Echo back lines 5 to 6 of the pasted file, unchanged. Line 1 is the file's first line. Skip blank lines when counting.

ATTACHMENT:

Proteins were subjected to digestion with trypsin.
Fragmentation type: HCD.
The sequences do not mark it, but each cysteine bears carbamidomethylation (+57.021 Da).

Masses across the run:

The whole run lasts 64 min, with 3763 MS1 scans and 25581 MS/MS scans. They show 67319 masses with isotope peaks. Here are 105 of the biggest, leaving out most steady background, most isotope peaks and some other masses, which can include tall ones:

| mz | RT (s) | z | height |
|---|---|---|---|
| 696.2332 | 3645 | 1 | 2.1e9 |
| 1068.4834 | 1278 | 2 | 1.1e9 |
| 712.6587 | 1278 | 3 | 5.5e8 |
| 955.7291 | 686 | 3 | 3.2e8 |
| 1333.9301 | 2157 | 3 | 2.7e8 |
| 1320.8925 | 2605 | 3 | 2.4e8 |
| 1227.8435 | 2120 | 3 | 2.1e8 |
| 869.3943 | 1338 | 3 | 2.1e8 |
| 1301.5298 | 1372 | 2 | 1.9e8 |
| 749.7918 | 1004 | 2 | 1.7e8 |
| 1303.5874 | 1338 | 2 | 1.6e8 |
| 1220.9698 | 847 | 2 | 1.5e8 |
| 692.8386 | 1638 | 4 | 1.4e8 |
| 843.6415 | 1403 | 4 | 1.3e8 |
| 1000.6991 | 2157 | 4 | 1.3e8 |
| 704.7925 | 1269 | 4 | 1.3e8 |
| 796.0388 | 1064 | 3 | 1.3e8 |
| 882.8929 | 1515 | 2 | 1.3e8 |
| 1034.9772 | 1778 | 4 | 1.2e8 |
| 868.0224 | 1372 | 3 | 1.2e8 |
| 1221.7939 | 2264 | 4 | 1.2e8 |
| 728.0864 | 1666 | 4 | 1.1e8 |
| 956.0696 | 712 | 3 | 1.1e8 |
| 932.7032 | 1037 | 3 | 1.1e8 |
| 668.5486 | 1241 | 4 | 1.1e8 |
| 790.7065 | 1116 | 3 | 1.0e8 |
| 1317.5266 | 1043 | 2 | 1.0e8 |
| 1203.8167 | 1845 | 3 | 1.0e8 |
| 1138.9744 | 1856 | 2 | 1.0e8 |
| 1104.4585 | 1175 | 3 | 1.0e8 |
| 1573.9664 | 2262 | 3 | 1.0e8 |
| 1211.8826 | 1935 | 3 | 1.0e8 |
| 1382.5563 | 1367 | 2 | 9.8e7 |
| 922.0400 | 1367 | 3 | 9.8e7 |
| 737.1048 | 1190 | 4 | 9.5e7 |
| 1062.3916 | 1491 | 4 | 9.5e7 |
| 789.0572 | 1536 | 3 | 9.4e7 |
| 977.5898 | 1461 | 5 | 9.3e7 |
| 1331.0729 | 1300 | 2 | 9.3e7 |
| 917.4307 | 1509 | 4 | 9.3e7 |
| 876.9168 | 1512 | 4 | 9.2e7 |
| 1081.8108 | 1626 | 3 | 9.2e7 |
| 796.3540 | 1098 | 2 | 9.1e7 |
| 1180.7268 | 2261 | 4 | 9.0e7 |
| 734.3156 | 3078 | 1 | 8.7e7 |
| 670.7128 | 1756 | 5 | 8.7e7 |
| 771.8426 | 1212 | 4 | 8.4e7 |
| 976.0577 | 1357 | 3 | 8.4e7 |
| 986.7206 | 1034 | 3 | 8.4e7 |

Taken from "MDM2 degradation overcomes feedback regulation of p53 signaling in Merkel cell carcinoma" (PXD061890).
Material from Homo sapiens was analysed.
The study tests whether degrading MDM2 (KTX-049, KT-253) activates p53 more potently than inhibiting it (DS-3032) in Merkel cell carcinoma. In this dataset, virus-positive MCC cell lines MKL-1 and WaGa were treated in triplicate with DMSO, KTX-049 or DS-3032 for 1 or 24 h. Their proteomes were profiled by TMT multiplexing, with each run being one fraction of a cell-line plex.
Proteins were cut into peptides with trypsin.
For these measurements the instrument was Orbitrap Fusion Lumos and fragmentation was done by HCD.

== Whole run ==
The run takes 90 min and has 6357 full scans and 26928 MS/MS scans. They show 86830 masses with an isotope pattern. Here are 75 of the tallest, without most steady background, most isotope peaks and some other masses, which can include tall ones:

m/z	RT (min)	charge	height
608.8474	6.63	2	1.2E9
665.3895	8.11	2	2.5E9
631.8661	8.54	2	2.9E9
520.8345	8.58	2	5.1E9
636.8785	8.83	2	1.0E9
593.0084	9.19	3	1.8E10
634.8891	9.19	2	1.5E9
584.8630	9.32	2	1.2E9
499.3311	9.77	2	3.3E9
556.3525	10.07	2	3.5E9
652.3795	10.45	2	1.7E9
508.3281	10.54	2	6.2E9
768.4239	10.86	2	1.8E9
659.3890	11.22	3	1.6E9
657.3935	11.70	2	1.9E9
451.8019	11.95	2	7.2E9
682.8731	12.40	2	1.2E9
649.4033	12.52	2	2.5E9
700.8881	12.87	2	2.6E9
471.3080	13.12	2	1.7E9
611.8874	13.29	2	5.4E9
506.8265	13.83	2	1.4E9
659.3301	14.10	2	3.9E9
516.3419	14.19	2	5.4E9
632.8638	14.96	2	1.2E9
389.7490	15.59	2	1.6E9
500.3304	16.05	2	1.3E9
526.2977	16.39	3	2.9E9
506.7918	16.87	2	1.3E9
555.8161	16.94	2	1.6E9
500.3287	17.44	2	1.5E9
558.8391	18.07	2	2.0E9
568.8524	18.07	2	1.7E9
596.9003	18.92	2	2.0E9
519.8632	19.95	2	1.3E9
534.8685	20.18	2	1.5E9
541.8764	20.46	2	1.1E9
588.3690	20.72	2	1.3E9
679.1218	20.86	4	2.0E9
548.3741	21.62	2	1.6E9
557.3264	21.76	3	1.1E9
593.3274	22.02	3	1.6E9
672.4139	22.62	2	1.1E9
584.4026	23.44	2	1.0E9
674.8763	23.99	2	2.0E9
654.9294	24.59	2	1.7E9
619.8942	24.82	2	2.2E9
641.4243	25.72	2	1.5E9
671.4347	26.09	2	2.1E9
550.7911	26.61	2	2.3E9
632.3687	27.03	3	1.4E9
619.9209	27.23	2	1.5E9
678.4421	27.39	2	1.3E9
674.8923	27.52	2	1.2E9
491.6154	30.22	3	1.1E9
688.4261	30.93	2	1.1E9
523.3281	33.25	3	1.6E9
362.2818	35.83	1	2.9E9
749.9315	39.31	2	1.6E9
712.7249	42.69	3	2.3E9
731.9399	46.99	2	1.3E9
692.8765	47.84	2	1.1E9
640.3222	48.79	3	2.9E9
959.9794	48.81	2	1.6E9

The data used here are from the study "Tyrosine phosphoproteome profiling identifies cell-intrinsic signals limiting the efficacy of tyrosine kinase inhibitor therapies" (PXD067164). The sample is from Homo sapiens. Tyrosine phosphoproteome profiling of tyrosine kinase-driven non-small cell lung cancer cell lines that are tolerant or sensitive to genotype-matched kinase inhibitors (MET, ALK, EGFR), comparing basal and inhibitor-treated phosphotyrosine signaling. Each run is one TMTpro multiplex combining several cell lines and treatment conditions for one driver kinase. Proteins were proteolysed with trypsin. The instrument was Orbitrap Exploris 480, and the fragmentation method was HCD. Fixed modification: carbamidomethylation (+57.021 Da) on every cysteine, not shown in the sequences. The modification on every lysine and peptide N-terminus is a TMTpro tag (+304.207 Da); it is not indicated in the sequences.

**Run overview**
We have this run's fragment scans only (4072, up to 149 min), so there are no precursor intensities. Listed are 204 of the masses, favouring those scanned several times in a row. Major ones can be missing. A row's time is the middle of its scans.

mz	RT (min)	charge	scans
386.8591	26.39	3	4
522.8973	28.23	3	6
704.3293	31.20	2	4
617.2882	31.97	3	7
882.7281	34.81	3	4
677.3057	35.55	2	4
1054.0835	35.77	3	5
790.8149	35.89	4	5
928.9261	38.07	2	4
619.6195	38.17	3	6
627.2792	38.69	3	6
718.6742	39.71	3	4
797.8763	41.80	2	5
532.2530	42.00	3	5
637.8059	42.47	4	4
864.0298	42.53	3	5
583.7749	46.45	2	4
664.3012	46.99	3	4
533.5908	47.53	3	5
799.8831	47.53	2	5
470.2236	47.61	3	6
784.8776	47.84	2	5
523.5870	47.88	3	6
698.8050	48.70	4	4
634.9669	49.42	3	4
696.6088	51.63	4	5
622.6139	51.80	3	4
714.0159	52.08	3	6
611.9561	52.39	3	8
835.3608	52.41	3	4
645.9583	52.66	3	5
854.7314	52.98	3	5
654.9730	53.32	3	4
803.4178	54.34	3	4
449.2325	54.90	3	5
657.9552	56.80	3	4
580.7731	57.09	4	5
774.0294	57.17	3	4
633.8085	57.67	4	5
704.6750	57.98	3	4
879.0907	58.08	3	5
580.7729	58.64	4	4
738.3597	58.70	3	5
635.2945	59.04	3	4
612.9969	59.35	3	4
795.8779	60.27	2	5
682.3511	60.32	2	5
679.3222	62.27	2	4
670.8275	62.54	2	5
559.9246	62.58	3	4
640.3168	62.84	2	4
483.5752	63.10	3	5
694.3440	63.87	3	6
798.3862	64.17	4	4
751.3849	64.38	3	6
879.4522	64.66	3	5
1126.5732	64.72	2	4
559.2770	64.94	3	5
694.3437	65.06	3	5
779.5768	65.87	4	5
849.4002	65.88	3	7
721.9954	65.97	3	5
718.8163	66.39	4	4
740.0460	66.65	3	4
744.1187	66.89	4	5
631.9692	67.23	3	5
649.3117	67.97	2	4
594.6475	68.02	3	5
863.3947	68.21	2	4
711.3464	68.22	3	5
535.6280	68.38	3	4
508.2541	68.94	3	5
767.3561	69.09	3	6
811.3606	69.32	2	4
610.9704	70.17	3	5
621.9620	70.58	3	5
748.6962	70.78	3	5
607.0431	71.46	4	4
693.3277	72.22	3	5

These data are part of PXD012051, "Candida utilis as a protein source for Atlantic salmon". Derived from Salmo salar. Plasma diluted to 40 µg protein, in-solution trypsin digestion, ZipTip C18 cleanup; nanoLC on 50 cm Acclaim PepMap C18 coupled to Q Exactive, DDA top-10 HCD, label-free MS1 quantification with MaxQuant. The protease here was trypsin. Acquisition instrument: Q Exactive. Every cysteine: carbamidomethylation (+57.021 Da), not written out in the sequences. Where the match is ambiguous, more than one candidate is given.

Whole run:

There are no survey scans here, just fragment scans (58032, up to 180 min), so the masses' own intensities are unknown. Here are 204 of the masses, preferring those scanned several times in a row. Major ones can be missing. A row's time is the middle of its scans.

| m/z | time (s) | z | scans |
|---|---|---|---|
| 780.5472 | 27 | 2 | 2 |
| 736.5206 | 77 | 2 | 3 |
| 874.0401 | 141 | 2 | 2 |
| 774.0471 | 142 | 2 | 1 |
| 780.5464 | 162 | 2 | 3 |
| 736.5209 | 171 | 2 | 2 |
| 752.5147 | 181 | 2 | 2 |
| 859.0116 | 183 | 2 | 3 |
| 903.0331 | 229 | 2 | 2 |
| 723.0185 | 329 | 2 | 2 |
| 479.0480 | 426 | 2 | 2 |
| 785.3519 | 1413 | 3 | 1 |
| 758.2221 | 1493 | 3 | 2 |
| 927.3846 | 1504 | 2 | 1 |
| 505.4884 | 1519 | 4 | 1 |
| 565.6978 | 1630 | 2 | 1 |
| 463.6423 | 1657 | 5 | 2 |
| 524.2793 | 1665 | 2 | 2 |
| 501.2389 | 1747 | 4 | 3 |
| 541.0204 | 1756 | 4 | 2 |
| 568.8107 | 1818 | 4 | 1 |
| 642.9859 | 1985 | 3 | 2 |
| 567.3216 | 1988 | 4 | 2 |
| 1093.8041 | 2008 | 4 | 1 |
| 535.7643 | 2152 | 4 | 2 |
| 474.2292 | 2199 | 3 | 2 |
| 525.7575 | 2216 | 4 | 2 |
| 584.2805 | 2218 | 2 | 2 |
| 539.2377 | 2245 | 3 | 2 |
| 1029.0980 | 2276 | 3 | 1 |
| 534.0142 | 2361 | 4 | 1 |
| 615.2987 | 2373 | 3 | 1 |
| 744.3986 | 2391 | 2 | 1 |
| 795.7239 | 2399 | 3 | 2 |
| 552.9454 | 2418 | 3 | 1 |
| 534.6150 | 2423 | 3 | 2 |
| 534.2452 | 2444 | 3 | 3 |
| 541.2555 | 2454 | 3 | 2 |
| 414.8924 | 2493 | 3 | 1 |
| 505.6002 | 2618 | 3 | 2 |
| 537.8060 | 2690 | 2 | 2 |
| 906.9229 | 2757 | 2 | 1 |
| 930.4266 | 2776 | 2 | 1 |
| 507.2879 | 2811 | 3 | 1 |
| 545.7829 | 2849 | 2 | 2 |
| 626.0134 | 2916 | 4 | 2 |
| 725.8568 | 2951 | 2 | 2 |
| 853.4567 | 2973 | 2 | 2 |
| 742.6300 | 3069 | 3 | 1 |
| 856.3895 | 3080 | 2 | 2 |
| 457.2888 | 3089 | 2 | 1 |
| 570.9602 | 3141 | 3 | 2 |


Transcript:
The whole run lasts 64 min, with 3763 MS1 scans and 25581 MS/MS scans. They show 67319 masses with isotope peaks. Here are 105 of the biggest, leaving out most steady background, most isotope peaks and some other masses, which can include tall ones:

| mz | RT (s) | z | height |